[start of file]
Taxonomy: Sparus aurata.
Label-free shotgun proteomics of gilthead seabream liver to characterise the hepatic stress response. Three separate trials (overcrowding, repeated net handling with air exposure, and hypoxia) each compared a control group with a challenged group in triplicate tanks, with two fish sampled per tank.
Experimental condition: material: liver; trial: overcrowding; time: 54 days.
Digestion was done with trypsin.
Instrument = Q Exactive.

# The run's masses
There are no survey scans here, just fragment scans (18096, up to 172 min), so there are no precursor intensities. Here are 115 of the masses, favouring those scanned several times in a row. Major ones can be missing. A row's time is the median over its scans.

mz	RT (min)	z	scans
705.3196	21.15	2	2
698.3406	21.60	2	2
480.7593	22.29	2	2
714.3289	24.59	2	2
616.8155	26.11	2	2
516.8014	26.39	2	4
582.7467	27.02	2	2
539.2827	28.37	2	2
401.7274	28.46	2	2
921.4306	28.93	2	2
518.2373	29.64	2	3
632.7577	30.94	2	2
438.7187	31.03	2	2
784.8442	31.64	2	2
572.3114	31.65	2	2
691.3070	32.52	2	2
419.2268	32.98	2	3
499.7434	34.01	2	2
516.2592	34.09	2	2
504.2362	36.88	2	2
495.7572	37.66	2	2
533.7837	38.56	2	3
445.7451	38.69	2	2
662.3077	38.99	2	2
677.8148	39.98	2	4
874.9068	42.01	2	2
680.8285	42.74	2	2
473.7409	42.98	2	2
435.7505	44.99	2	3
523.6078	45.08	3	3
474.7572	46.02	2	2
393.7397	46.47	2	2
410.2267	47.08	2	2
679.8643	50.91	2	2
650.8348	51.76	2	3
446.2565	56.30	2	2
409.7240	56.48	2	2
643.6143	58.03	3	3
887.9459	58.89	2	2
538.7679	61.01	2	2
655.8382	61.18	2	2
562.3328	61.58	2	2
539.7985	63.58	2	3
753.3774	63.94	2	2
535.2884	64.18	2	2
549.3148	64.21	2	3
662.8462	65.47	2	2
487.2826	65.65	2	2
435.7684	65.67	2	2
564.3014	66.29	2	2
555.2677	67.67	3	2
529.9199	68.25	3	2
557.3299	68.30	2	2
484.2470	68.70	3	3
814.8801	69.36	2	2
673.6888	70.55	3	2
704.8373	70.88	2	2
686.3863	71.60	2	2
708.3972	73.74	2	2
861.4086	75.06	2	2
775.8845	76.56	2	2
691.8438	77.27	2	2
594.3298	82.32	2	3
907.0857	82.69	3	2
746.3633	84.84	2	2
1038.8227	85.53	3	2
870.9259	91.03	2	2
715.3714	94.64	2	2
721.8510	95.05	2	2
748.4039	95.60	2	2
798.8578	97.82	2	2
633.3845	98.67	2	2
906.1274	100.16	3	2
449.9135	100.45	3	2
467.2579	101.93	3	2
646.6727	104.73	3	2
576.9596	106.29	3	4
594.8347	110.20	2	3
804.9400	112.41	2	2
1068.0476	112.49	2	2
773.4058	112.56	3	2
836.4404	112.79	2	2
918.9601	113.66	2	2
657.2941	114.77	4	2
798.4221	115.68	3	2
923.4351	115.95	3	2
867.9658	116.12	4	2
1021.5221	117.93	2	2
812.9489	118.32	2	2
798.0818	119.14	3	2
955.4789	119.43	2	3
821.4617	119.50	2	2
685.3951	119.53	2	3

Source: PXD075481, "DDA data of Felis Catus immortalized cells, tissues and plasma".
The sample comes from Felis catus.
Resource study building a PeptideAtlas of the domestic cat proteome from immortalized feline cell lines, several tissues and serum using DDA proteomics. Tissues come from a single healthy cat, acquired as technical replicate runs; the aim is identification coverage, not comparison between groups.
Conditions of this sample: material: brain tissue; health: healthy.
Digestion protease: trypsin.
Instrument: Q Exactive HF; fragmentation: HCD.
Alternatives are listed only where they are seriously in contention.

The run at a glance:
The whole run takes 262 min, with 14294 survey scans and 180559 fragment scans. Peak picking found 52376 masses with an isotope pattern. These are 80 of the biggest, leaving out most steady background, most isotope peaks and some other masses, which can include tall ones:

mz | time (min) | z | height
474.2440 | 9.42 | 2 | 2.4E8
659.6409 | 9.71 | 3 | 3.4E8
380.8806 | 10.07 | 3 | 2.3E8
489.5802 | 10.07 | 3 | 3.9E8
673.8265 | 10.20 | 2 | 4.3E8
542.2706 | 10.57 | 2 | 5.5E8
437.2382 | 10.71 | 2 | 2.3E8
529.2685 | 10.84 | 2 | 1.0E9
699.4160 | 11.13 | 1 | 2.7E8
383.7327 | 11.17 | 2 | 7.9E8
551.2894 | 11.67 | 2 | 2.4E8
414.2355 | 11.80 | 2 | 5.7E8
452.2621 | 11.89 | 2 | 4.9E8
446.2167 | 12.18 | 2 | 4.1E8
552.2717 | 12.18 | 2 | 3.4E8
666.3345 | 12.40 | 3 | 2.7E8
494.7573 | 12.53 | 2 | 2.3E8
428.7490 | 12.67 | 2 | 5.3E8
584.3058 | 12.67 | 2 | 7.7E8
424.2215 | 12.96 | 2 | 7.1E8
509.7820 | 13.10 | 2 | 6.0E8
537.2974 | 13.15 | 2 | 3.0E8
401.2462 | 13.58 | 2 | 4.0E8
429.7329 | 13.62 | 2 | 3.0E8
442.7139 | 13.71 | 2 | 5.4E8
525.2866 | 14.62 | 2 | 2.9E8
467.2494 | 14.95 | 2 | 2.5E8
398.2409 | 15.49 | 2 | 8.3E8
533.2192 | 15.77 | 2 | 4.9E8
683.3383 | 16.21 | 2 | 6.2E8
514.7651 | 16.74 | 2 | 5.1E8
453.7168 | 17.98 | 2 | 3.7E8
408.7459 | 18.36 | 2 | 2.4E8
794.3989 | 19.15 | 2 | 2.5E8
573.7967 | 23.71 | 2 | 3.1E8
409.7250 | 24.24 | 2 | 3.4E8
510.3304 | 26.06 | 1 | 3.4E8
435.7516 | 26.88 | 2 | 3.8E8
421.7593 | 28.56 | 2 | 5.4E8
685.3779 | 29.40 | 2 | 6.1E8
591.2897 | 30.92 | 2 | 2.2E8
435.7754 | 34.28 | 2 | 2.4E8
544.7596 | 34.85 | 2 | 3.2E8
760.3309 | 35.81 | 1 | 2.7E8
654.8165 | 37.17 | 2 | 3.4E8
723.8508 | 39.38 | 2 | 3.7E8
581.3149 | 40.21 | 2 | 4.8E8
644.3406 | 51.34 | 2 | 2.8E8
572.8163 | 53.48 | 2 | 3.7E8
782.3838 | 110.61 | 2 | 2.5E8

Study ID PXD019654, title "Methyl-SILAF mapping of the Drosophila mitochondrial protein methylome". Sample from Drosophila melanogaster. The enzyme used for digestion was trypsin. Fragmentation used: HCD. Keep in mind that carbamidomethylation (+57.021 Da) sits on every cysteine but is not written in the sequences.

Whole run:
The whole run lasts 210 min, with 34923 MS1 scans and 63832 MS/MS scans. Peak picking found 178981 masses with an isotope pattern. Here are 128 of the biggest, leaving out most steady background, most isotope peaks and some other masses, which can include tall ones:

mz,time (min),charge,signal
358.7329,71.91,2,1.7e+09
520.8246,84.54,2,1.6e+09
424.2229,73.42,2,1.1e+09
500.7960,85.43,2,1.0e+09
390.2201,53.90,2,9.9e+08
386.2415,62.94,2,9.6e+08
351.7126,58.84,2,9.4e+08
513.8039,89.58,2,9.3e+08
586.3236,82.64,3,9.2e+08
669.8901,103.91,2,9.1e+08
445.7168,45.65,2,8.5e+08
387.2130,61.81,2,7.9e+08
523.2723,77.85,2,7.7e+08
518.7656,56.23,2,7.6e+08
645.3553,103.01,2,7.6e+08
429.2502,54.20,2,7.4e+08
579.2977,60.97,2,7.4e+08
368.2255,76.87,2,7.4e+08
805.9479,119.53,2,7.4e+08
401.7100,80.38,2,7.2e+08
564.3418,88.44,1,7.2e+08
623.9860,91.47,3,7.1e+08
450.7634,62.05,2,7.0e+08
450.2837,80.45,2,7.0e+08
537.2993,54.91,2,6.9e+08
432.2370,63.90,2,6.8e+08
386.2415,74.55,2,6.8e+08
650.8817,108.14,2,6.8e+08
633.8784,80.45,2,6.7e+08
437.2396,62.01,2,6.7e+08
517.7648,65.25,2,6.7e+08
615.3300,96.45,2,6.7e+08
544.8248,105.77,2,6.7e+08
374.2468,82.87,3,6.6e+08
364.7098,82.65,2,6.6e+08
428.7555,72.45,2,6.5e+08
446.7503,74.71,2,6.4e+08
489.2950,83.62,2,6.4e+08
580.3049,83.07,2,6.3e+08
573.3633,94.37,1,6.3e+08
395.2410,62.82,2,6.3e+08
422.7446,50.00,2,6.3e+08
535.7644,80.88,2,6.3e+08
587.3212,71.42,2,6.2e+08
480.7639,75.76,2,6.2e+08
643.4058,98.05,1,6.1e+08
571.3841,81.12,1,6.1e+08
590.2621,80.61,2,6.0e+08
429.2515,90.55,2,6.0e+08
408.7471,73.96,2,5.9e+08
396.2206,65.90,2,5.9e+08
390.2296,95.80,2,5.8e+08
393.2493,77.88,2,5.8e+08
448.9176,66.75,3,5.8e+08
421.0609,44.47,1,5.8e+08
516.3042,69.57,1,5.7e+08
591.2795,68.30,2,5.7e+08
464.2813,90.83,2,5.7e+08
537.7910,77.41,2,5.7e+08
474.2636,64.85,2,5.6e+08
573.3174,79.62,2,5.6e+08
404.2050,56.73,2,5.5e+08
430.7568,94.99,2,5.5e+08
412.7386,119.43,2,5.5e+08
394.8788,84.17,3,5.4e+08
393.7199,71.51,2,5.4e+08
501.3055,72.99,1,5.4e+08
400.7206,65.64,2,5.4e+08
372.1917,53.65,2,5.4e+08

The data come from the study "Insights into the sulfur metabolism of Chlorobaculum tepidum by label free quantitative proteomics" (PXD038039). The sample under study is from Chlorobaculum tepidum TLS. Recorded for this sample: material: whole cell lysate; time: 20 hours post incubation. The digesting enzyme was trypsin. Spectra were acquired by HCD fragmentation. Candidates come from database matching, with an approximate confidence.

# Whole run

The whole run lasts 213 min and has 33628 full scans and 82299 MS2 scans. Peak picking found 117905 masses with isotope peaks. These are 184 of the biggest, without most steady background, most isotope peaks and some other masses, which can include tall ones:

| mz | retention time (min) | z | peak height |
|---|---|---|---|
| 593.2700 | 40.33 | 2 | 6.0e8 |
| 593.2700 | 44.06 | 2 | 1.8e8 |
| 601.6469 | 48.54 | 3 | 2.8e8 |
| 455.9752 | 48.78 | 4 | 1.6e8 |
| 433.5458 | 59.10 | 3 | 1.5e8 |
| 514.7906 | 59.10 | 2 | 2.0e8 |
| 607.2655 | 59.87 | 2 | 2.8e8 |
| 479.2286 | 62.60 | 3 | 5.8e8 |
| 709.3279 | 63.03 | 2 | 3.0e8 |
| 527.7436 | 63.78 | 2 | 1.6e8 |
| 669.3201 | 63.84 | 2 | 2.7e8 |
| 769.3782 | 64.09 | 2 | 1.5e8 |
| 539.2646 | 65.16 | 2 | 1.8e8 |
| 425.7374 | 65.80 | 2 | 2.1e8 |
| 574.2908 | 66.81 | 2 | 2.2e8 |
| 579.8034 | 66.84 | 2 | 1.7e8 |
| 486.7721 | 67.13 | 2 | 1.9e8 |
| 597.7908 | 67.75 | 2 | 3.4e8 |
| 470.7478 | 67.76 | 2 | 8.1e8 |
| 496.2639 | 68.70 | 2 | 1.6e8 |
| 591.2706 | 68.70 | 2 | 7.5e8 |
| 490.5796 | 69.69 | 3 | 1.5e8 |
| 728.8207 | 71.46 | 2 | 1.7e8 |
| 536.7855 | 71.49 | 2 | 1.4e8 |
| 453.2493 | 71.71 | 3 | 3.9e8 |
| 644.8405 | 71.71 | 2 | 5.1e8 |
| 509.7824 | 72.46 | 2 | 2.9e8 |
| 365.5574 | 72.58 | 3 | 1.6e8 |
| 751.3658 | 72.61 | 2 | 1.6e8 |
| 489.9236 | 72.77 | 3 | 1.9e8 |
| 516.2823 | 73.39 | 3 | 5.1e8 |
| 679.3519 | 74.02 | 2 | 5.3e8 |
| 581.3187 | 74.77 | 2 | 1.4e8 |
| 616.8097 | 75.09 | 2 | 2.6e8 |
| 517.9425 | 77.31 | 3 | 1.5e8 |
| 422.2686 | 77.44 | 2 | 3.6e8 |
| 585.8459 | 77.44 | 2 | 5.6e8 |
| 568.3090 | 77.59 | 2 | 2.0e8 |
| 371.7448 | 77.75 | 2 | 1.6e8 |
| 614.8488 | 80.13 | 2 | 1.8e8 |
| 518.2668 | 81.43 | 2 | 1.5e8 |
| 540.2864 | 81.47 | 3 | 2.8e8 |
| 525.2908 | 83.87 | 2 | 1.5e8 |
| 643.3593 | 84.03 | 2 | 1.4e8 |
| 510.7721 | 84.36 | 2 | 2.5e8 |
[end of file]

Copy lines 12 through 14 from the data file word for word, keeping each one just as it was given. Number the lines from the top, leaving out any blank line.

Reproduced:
714.3289	24.59	2	2
616.8155	26.11	2	2
516.8014	26.39	2	4